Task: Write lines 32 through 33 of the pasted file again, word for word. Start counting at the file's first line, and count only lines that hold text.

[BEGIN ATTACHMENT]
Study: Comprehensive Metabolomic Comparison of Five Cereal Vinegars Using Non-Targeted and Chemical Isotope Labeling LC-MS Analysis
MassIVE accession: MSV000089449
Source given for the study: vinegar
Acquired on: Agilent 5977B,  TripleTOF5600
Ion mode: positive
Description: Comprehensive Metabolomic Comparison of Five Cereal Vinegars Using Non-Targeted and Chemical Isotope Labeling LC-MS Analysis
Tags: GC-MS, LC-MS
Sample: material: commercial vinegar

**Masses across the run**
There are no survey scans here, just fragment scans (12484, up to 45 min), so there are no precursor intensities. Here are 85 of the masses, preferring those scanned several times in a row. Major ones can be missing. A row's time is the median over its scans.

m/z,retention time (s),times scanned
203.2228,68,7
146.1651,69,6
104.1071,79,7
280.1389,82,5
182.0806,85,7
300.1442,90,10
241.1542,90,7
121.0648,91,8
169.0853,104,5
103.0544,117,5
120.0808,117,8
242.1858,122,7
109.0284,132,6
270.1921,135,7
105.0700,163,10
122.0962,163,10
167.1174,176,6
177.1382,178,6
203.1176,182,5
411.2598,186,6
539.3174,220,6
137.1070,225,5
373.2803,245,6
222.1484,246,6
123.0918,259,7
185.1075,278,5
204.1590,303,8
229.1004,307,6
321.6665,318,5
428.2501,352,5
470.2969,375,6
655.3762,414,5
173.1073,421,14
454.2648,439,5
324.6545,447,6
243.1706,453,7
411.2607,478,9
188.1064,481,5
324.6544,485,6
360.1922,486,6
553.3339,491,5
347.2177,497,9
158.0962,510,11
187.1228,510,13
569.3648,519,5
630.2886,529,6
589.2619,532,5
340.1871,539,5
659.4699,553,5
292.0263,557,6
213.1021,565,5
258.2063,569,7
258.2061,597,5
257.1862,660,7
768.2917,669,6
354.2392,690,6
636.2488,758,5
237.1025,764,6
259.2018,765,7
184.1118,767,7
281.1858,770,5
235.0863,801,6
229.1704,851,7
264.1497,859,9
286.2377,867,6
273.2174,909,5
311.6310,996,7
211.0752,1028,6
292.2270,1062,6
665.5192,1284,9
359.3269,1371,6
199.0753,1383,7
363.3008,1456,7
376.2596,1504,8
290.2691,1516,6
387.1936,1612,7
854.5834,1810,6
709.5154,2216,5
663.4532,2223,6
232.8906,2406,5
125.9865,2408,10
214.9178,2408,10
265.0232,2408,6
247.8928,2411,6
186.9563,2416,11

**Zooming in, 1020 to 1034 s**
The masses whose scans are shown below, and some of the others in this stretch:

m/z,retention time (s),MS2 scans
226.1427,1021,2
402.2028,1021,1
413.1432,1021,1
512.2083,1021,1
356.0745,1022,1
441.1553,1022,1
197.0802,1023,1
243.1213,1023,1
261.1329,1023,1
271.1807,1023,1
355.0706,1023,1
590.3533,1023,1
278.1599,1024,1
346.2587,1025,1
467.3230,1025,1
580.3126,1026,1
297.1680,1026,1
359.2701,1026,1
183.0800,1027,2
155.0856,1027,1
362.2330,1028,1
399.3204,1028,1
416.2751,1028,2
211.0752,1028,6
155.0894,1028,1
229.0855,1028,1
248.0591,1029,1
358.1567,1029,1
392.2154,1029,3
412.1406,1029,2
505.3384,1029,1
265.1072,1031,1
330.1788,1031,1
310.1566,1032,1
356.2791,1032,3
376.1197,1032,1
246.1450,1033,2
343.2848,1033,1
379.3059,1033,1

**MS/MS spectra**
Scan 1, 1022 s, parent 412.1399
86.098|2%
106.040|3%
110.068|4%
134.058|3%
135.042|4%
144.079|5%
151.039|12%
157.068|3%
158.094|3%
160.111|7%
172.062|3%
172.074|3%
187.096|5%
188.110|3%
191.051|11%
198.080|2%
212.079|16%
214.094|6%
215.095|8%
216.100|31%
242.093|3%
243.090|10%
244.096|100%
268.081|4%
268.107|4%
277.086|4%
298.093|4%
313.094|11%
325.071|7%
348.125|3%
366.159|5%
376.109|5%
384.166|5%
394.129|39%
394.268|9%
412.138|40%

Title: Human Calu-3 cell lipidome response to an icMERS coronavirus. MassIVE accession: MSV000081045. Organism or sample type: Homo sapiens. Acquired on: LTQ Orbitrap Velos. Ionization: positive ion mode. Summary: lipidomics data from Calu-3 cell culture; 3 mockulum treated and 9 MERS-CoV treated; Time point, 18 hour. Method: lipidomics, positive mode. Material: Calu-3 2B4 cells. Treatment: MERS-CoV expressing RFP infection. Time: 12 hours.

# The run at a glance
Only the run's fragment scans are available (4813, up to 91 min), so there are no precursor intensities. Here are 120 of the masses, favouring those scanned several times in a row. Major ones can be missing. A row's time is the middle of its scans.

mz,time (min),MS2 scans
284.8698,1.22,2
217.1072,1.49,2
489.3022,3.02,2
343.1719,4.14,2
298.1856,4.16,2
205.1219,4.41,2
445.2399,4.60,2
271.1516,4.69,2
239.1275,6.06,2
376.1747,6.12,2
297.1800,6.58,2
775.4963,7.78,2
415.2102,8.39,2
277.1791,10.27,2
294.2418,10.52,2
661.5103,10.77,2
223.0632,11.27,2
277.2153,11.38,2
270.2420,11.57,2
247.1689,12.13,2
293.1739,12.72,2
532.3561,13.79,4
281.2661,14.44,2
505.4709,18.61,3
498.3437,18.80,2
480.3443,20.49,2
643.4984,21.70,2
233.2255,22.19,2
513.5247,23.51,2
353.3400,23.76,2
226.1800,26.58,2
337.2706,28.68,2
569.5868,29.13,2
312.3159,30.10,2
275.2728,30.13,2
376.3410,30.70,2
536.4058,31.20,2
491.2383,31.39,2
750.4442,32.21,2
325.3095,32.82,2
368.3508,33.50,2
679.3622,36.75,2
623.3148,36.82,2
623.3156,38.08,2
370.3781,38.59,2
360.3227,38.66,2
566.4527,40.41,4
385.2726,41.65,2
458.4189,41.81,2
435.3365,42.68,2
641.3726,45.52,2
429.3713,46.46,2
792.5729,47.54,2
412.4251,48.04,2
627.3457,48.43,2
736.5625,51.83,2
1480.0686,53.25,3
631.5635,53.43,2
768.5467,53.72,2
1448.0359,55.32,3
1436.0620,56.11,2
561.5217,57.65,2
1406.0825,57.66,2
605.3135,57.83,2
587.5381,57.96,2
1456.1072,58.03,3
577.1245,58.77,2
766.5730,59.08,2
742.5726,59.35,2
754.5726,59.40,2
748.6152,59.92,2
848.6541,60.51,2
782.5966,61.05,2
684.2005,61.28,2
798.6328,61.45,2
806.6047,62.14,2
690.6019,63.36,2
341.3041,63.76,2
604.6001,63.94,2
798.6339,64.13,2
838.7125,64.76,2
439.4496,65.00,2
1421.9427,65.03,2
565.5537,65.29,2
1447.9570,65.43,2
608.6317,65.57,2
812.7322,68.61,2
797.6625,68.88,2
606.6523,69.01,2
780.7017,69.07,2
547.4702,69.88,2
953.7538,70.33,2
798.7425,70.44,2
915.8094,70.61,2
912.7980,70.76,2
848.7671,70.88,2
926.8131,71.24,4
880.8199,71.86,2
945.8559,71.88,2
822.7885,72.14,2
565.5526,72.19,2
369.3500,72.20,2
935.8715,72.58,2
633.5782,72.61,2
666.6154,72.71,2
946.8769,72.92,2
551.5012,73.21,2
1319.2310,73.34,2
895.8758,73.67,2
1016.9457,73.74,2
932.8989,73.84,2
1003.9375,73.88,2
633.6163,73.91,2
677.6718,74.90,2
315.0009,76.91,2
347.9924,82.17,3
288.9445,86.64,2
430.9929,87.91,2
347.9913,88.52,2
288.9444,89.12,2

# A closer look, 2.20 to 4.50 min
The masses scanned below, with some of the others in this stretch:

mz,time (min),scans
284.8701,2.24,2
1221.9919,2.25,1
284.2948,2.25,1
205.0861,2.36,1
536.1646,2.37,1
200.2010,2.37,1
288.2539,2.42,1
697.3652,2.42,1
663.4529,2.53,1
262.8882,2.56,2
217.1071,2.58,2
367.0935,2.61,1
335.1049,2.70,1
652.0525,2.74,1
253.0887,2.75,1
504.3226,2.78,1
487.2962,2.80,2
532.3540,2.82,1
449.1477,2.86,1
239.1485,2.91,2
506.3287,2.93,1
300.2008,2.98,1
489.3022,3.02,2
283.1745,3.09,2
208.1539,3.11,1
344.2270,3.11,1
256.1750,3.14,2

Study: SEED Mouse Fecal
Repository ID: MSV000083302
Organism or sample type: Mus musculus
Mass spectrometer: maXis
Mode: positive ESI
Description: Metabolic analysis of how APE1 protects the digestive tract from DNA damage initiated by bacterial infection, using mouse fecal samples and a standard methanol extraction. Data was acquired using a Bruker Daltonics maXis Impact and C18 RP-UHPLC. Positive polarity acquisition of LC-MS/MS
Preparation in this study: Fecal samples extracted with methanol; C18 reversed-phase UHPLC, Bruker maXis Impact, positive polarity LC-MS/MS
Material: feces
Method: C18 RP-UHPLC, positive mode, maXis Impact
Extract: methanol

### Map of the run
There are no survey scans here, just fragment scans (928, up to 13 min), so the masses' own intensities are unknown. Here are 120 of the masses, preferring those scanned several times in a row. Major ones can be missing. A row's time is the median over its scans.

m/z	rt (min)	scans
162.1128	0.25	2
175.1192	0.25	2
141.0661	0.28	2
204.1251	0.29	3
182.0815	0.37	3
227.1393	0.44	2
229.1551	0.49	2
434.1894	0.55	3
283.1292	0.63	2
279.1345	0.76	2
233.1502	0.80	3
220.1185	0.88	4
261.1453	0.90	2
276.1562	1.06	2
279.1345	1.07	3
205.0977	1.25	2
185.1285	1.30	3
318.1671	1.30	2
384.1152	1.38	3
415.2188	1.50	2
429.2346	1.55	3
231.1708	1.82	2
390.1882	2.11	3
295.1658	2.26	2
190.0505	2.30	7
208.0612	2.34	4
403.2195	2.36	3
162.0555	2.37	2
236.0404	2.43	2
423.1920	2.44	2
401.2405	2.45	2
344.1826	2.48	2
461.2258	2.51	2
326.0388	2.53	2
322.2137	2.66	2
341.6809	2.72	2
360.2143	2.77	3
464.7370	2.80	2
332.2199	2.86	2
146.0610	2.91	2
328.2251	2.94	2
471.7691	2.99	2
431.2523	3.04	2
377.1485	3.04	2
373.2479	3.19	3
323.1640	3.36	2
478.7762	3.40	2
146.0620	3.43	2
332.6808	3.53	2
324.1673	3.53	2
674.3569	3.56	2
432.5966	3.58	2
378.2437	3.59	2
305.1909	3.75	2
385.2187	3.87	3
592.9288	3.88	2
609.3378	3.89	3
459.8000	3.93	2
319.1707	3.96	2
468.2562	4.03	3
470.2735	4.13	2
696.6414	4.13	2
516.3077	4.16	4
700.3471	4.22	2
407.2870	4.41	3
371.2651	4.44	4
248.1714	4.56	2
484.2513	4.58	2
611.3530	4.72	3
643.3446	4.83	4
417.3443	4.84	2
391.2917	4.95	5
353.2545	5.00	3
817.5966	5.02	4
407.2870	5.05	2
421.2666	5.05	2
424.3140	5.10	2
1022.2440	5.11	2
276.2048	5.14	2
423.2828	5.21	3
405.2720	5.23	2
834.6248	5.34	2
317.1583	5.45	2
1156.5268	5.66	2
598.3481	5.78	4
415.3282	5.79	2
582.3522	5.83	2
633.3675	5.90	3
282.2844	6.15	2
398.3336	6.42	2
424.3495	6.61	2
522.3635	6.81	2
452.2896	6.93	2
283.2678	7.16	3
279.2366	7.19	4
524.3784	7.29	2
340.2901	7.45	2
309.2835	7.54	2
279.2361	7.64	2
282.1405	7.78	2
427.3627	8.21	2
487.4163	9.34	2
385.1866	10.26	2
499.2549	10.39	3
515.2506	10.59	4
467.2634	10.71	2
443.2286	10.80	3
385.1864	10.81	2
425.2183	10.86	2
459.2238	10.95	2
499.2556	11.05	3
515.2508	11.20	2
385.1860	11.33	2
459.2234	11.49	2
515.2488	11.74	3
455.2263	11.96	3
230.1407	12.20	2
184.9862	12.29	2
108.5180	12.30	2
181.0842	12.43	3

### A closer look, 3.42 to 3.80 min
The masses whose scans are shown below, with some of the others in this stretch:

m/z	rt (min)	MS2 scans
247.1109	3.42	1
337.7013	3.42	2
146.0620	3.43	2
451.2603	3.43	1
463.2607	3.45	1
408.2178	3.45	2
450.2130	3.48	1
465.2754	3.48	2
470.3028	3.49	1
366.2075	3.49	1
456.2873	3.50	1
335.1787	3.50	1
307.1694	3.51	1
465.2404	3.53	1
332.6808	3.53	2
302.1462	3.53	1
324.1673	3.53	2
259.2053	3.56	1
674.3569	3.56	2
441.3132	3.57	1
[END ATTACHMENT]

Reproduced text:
539.3174,220,6
137.1070,225,5